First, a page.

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20100401
20100430
Search Results 0 to 5 of about 6 (some duplicates have been removed)
NBC
Apr 18, 2010 7:00pm EDT
's the reality. >> can this city turn itself around? >> i think there's a lot of good people trying. >> america now. city of heartbreak and hope. a "dateline" special. good evening and welcome to "dateline." i'm chris hansen. one-third of the city is illiterate. and 75% of kids drop out of school. this is the middle of america. i grew up in the detroit area and just like the people who live here, i've often wondered how can this city be saved. >> people don't care. they just feel hopeless. when they don't care, this is what happens. ♪ ain't no sunshine when she's gone ♪ >> reporter: it may be hard to fathom, but this city was once the heartbeat of the american economy. detroit, michigan. >> if we saw a nation similarly situated with a piss-poor school system like the detroit public school system, where crime is running amuck, if we saw that in another nation we'd be giving them foreign aid. >> reporter: while things seem bad across the country, detroit may be the ultimate reflection of america's pain. if you really want to get a sense of what people are up against here, just spend some time
NBC
Apr 12, 2010 2:30am EDT
into what they expected would be a temporary exile two months or so at jayne's mother's house in america. why just two months? mostly because federal police assured them they had significant leads. they still insisted they knew the group responsible, a marxist revolution party called the epr. and besides, one of the officials who debriefed eduardo was soon promoted to commissioner of federal police and hadn't he promised personally that he would aggressively chase down the abductors? but two months grew to three, then six. no word. >> i tried to call different times. they hire officials in mexico. they have never answered me back, answered my telephone calls. >> reporter: eduardo did wonder sometimes if he would have to be like this man. >> follow up? what's that? >> reporter: remember him? his daughter was killed by kidnappers and afterwards he said the federal police did nothing. so he closed his business and tracked the criminals down himself, and delivered them for trial. >> i know that's not the way it should be. but it was the only way to do it if he wanted to have justice. justice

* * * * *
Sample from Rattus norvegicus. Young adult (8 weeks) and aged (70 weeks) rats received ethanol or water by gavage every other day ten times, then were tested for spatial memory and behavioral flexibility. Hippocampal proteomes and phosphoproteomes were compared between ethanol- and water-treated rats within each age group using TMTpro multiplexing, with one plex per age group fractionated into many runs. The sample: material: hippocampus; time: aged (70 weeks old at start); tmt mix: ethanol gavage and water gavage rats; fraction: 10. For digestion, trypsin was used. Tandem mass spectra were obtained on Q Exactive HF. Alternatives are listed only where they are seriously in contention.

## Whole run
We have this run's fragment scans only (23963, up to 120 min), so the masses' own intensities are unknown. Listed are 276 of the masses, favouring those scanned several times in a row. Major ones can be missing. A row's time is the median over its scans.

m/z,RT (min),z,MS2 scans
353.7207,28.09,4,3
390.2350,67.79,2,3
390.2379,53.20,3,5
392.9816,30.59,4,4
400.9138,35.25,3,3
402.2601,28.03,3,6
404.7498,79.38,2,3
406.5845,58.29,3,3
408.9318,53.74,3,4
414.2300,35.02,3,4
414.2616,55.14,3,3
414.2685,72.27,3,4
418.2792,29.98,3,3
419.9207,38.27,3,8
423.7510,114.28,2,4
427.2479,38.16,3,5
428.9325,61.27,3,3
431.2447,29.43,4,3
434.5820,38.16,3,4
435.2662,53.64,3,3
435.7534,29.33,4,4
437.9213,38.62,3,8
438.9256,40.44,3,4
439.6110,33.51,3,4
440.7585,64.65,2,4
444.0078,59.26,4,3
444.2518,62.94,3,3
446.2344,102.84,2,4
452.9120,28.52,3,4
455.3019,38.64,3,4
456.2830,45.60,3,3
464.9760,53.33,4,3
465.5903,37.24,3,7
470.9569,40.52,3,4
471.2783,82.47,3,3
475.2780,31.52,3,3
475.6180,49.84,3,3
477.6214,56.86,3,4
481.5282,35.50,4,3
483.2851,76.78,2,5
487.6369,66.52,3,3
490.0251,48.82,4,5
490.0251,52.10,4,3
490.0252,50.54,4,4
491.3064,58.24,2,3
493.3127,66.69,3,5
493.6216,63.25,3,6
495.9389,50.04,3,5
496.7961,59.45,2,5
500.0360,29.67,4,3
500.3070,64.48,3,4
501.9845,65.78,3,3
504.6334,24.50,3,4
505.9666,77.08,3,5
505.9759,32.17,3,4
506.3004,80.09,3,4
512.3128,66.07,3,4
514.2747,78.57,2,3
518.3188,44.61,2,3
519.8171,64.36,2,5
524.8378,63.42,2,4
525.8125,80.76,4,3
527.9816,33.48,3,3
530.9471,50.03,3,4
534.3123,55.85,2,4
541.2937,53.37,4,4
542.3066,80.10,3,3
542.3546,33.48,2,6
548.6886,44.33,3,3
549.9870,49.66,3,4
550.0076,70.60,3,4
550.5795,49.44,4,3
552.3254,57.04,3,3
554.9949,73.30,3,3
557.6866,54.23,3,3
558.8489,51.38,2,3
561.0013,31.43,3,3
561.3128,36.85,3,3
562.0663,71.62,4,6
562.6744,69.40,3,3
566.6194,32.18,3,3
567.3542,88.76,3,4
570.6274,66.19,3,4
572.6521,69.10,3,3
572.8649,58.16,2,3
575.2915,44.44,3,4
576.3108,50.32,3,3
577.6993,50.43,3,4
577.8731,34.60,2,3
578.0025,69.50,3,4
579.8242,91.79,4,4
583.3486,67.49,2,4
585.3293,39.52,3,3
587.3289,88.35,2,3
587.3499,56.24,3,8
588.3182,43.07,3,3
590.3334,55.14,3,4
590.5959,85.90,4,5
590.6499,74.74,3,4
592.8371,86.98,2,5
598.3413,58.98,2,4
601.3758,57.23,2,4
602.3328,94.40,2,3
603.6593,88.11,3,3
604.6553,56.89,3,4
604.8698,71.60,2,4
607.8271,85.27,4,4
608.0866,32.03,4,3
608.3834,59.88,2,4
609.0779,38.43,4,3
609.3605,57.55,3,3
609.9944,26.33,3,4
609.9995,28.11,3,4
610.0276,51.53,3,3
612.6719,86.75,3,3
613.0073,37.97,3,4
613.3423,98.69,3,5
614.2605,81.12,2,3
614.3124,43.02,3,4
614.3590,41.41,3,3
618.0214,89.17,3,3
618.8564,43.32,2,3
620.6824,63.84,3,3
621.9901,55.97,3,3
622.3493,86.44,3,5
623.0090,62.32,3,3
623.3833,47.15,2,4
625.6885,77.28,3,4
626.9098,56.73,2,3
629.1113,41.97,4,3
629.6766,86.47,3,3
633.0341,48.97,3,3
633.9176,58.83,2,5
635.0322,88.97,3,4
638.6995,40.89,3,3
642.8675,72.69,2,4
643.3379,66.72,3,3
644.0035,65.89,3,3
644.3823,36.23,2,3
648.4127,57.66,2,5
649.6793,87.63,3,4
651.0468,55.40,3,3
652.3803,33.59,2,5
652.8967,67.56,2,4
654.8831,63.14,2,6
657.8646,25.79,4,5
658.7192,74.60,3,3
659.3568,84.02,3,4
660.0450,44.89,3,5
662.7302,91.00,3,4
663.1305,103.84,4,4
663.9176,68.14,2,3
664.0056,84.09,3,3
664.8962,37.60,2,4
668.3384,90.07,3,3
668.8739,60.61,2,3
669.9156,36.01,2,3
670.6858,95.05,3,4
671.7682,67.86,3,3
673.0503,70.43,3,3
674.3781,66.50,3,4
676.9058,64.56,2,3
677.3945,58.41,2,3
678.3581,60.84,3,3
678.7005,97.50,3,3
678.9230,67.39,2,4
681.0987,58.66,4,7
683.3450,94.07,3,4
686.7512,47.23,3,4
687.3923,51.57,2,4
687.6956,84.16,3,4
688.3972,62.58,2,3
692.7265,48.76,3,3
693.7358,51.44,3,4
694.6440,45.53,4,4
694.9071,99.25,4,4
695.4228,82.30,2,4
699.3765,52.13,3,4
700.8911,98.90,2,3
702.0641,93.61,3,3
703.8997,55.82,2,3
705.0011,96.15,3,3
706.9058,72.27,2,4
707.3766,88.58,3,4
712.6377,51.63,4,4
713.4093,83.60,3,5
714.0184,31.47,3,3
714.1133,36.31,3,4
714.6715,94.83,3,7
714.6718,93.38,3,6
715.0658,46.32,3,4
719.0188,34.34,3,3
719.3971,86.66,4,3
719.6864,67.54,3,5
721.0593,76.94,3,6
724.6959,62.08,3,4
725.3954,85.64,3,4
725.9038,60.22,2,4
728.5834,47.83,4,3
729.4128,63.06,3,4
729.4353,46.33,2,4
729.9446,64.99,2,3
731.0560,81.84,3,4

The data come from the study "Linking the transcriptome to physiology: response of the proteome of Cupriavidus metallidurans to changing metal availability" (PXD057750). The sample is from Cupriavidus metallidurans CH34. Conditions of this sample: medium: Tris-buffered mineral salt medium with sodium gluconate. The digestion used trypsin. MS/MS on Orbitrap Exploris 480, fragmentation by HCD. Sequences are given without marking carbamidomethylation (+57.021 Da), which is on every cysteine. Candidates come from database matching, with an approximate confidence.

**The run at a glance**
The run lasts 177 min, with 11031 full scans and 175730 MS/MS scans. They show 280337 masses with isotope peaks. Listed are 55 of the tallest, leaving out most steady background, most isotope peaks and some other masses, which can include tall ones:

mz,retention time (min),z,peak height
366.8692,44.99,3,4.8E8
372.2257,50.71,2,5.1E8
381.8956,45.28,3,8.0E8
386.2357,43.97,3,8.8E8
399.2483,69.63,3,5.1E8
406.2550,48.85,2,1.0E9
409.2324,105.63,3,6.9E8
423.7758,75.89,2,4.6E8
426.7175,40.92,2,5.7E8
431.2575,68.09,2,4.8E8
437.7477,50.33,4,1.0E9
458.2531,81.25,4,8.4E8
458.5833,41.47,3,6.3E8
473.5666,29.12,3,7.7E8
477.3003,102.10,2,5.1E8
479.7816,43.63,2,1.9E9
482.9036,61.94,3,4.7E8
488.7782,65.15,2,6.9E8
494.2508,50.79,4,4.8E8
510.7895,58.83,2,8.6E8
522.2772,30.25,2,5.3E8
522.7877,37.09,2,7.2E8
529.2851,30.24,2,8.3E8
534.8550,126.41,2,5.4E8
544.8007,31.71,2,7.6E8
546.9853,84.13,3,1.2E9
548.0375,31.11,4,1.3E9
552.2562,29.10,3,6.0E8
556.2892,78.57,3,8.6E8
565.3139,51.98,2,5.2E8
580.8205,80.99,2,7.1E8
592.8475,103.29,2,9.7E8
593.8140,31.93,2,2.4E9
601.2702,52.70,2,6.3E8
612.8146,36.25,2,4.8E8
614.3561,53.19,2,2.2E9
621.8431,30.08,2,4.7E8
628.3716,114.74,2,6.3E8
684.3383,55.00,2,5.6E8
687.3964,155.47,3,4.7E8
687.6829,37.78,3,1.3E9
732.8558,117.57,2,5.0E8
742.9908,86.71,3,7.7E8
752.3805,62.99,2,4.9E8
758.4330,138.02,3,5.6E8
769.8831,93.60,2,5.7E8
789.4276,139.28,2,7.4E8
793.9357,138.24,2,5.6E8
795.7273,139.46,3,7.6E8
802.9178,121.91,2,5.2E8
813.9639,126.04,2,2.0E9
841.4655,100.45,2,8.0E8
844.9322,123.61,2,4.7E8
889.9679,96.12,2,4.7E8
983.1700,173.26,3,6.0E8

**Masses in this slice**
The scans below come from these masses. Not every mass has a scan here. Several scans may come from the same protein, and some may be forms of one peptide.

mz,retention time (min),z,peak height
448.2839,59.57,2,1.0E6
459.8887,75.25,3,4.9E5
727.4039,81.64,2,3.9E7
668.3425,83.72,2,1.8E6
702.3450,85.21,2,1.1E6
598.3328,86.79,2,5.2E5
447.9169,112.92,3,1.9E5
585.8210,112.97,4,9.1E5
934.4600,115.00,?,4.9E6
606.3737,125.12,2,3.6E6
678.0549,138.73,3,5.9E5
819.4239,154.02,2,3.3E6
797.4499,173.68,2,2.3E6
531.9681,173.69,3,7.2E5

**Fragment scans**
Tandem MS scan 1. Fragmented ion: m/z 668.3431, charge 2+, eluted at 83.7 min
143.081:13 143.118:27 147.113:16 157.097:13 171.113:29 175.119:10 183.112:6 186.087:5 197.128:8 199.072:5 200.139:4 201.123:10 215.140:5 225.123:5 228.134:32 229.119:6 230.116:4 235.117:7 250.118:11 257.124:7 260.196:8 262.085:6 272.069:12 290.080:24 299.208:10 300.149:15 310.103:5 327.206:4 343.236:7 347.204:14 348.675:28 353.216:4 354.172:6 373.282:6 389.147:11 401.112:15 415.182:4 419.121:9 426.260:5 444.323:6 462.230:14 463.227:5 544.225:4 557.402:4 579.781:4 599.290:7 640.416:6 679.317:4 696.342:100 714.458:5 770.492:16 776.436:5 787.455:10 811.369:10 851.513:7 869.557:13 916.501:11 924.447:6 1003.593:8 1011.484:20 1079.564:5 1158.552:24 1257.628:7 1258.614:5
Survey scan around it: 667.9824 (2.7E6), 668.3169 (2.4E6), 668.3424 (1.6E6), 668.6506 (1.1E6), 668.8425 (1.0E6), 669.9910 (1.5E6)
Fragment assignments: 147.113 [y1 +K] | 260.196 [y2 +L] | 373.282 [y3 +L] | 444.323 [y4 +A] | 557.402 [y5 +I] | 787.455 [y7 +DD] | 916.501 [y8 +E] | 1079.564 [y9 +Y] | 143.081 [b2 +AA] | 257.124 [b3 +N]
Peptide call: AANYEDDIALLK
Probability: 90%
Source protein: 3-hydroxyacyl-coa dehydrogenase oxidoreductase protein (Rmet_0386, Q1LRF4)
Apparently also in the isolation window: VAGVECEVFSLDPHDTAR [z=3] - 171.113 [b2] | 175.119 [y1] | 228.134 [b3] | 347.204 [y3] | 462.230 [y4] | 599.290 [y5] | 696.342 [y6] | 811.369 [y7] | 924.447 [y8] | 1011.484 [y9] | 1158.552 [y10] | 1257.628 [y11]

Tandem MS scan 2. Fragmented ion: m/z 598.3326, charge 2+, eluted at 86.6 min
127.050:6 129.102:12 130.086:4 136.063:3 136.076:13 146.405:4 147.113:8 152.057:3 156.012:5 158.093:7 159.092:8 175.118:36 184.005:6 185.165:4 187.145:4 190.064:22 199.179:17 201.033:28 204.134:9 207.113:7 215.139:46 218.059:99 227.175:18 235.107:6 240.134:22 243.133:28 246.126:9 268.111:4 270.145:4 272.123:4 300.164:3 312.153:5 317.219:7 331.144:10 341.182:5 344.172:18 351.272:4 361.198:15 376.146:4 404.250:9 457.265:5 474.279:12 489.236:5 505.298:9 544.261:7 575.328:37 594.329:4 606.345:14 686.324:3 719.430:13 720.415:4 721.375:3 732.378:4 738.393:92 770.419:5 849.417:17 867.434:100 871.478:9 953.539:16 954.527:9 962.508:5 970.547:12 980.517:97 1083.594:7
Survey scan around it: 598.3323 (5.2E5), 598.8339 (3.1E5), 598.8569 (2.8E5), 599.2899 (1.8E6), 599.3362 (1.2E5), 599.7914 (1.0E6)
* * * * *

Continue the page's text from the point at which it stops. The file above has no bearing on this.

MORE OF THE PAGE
NBC
Apr 11, 2010 7:00pm EDT
later every time a spacecraft splits the heavens. >> and liftoff. ♪ >> reporter: april, 1970. america was convulsed over the vietnam war. "airport" was the big hit in theaters. and the news on april 10 that the beatles were breaking up far overshadowed the moon mission scheduled the next day. >> as a matter of fact, before we took off, i think the only mention of apollo 13 on "the new york times" was on the weather page about 97 pages in. >> reporter: mission commander jim lovell was one of nasa's most experienced astronauts. he'd been a backup pilot for the first moon landing in july of '69. >> that's one small step for a man -- >> reporter: apollo 11 had transfixed the world, but then came apollo 12, and now 13. moonshots had come to seem routine. so you weren't front page news? did that bother you at all? >> no, because this is what i wanted to do. >> reporter: apollo 13 would bring back rock and soil samples from a hilly region of the moon, a much trickier landing site than those of previous missions. lovell's fellow astronauts, jack swigert and fred haise, were both on their firs
Search Results 0 to 5 of about 6 (some duplicates have been removed)